Intergovernmental implementation ; The organizational context ; Case study design -- Intergovernmental implementation of disaster policies. Floodplain regulation ; Dam safety mobilization ; Earthquake preparedness collaboration ; Crisis relocation planning : degenerative collaboration-- Considering federal management issues. Contrasting implementation experiences ; Management strategies for disaster policies ; Implementation research revisited. Disaster relief Government policy United States.
Emergency management United States. Intergovernmental fiscal relations United States. Disaster relief Government policy. Emergency management. Intergovernmental fiscal relations. Disaster relief United States Management.
Disaster relief United States. Understanding the phases and principles guiding each stage in the evolution of disaster management is important so that policies are not reestablished that create similar situations as those that have occurred in the past. In the wake of Hurricane Katrina, scores of citizens, civic leaders, and displaced persons were dissatisfied with the lack of an immediate federal relief response.
Such dissatisfaction is not new, but rather it remains a recurring theme in the United States, spanning the twentieth century. The frustration with the federal government stems from the formation and implementation of current and past disaster related public policies, which lack hegemony, efficiency, and standardization.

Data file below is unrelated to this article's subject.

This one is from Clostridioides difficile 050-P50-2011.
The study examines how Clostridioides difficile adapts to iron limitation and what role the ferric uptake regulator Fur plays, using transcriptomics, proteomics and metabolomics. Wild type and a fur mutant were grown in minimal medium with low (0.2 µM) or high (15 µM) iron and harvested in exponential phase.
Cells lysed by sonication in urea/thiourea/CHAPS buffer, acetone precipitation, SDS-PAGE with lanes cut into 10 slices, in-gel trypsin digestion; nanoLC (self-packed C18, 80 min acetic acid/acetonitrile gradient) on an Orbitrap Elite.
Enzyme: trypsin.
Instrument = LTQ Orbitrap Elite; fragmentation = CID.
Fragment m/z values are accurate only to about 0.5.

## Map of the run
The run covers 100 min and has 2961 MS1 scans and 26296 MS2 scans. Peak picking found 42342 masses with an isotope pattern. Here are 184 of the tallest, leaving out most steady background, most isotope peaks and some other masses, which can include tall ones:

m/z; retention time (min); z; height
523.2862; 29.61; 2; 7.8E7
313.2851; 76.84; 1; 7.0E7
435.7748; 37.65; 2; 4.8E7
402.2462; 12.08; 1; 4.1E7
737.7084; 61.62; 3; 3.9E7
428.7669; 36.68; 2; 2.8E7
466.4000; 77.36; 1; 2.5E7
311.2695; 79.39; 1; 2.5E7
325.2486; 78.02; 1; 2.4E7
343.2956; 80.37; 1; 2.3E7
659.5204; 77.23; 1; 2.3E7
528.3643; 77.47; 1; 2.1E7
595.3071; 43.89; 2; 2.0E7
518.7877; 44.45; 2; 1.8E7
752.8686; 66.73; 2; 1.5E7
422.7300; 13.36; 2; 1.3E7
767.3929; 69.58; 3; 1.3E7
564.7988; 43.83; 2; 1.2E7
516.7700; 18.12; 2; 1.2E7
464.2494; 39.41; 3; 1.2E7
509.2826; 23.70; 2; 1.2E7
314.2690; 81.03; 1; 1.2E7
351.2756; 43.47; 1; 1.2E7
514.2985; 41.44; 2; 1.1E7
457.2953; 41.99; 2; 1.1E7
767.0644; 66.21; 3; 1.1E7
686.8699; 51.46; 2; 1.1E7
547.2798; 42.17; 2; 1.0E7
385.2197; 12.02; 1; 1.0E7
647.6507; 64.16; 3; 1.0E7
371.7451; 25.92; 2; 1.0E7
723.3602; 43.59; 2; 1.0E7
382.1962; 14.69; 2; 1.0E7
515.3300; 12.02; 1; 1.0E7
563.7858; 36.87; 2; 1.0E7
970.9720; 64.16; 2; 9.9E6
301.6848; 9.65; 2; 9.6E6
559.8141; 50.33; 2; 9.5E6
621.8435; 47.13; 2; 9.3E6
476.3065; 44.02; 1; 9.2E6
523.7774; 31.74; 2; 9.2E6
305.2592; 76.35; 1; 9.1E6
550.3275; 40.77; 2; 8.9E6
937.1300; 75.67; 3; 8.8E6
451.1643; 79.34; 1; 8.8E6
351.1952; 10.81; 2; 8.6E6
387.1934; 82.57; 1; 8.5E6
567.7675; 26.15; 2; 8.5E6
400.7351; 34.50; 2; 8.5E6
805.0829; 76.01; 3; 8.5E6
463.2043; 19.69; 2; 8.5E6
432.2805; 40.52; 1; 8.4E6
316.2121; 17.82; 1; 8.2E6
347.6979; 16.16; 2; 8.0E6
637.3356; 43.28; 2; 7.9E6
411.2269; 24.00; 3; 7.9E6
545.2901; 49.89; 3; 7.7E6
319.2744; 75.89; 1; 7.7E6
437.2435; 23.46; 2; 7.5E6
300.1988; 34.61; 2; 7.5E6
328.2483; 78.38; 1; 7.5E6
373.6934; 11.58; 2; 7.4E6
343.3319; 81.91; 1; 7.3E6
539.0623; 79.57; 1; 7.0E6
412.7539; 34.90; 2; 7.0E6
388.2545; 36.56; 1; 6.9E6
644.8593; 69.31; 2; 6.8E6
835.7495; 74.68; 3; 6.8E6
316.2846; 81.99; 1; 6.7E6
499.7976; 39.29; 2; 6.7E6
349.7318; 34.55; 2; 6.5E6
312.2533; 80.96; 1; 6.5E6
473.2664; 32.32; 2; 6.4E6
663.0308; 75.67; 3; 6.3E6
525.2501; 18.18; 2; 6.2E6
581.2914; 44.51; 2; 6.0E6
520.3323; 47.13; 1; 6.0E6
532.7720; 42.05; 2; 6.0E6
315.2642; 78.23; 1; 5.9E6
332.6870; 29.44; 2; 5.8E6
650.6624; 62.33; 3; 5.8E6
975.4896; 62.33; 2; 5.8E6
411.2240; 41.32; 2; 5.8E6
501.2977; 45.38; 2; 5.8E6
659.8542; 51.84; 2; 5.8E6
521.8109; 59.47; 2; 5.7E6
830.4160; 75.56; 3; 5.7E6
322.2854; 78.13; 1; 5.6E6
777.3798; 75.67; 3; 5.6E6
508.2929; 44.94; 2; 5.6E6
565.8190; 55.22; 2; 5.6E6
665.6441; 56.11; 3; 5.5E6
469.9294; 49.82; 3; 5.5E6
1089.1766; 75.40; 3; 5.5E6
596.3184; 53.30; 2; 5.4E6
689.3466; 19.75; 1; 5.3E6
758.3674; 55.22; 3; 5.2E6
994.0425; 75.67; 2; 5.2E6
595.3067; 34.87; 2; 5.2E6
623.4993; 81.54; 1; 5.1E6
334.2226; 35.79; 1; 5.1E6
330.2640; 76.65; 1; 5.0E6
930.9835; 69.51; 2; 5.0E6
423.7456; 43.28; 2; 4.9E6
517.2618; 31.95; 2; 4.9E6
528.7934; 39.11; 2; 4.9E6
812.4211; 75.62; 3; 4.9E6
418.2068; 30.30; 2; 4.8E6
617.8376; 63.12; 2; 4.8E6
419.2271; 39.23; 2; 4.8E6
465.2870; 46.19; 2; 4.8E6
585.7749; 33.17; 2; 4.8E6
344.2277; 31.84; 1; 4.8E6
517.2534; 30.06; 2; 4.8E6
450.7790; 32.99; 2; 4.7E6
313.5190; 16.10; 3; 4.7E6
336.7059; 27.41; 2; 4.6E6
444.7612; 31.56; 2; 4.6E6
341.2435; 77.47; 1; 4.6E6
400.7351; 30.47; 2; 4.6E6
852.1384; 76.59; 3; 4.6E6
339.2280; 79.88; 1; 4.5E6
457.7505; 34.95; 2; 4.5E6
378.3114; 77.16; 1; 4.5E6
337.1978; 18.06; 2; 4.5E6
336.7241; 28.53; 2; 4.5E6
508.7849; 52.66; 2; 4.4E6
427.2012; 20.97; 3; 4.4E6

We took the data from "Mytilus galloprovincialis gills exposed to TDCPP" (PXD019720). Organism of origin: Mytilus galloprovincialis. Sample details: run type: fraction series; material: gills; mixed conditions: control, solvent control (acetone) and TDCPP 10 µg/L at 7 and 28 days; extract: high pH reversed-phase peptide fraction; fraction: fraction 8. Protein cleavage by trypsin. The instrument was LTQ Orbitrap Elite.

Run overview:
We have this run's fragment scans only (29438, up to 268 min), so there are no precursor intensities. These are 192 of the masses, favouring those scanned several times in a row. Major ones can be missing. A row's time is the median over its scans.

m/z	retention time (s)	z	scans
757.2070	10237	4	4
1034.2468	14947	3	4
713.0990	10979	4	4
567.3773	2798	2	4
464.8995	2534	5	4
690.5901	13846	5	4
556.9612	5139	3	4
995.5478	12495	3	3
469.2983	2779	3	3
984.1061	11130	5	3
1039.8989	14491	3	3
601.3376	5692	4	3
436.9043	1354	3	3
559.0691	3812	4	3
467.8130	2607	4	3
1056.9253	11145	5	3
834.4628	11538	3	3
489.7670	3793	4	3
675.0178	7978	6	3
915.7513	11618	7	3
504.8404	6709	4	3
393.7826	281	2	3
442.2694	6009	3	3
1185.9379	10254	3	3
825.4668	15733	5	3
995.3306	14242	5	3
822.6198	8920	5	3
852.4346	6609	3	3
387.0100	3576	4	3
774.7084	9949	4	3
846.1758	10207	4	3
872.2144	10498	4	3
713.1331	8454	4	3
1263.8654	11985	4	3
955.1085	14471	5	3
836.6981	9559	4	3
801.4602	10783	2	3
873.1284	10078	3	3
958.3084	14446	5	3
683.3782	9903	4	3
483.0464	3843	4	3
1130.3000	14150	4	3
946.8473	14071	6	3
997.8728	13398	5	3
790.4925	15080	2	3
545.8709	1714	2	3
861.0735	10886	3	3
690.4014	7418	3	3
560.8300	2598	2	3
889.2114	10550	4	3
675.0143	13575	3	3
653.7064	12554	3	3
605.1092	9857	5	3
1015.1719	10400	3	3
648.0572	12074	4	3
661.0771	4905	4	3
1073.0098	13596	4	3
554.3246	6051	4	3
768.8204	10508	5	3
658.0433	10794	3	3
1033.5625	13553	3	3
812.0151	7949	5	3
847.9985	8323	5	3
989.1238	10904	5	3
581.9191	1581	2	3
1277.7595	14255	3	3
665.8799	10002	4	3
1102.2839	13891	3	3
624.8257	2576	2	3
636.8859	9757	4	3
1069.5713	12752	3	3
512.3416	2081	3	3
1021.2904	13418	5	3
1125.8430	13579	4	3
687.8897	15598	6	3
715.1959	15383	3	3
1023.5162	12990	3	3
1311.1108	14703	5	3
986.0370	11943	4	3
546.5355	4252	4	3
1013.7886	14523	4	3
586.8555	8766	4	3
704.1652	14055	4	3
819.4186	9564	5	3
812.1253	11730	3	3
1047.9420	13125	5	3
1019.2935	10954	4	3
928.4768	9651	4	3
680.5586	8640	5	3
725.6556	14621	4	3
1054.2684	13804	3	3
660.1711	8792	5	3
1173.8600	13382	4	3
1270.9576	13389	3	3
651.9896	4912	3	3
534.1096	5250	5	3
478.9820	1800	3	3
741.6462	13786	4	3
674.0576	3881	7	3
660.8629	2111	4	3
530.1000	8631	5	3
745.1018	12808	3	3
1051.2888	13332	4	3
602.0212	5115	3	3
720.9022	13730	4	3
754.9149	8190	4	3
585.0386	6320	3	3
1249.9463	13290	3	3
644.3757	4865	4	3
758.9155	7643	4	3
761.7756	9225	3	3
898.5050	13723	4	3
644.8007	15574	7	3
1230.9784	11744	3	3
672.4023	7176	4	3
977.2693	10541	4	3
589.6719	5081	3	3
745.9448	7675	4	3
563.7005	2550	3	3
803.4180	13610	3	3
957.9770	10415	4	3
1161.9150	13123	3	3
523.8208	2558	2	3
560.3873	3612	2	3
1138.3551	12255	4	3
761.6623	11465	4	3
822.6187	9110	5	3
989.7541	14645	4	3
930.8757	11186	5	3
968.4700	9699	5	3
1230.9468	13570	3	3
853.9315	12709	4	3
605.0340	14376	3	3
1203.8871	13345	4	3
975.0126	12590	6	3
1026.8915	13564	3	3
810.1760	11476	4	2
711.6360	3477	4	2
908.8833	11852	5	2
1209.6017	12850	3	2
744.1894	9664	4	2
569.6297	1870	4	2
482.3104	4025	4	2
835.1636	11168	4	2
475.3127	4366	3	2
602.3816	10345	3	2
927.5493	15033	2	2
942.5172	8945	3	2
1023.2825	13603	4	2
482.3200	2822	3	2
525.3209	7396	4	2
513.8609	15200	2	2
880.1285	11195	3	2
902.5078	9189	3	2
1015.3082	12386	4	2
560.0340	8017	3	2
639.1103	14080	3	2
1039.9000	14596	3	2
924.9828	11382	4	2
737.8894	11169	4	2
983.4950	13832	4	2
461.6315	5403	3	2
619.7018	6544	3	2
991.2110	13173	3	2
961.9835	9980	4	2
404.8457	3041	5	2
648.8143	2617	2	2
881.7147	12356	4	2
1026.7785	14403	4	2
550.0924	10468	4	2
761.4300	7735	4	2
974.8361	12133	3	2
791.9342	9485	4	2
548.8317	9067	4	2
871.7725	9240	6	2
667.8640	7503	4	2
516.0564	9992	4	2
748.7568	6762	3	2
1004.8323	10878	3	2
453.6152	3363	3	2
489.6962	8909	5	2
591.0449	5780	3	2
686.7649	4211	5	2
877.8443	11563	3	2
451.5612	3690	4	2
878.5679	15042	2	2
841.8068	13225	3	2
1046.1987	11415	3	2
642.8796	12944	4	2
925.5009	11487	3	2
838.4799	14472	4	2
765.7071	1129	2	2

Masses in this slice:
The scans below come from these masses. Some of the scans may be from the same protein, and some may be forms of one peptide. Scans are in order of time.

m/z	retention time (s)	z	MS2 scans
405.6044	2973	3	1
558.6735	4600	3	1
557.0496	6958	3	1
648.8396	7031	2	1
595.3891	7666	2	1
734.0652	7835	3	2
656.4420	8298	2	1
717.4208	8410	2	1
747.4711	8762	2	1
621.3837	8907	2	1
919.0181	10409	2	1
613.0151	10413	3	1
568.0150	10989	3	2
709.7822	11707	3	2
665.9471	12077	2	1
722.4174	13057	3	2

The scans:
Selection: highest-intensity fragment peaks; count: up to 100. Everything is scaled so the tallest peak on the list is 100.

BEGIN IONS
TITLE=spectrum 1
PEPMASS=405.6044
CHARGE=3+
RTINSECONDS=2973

The specific reactionary relationship of the government can be observed in three evolutionary policy stages from the mid-nineteenth century to the present. During stage one, there is a loose government initiative in respect to implementation and coordination of policies at all levels of government, with little attention given to future events.
In stage two, the government takes on a more assertive role, however the state and local government units are predominantly responsible for mitigation and relief efforts. Entering into stage three, disaster policy begins to stray from the prior two stages in that the federal government attempts to meld national security and disaster policy together.
Most policy attention is given to relief of disasters after the event had taken place. The focus of disaster policy during this stage is to rebuild and restore the local or regional economy.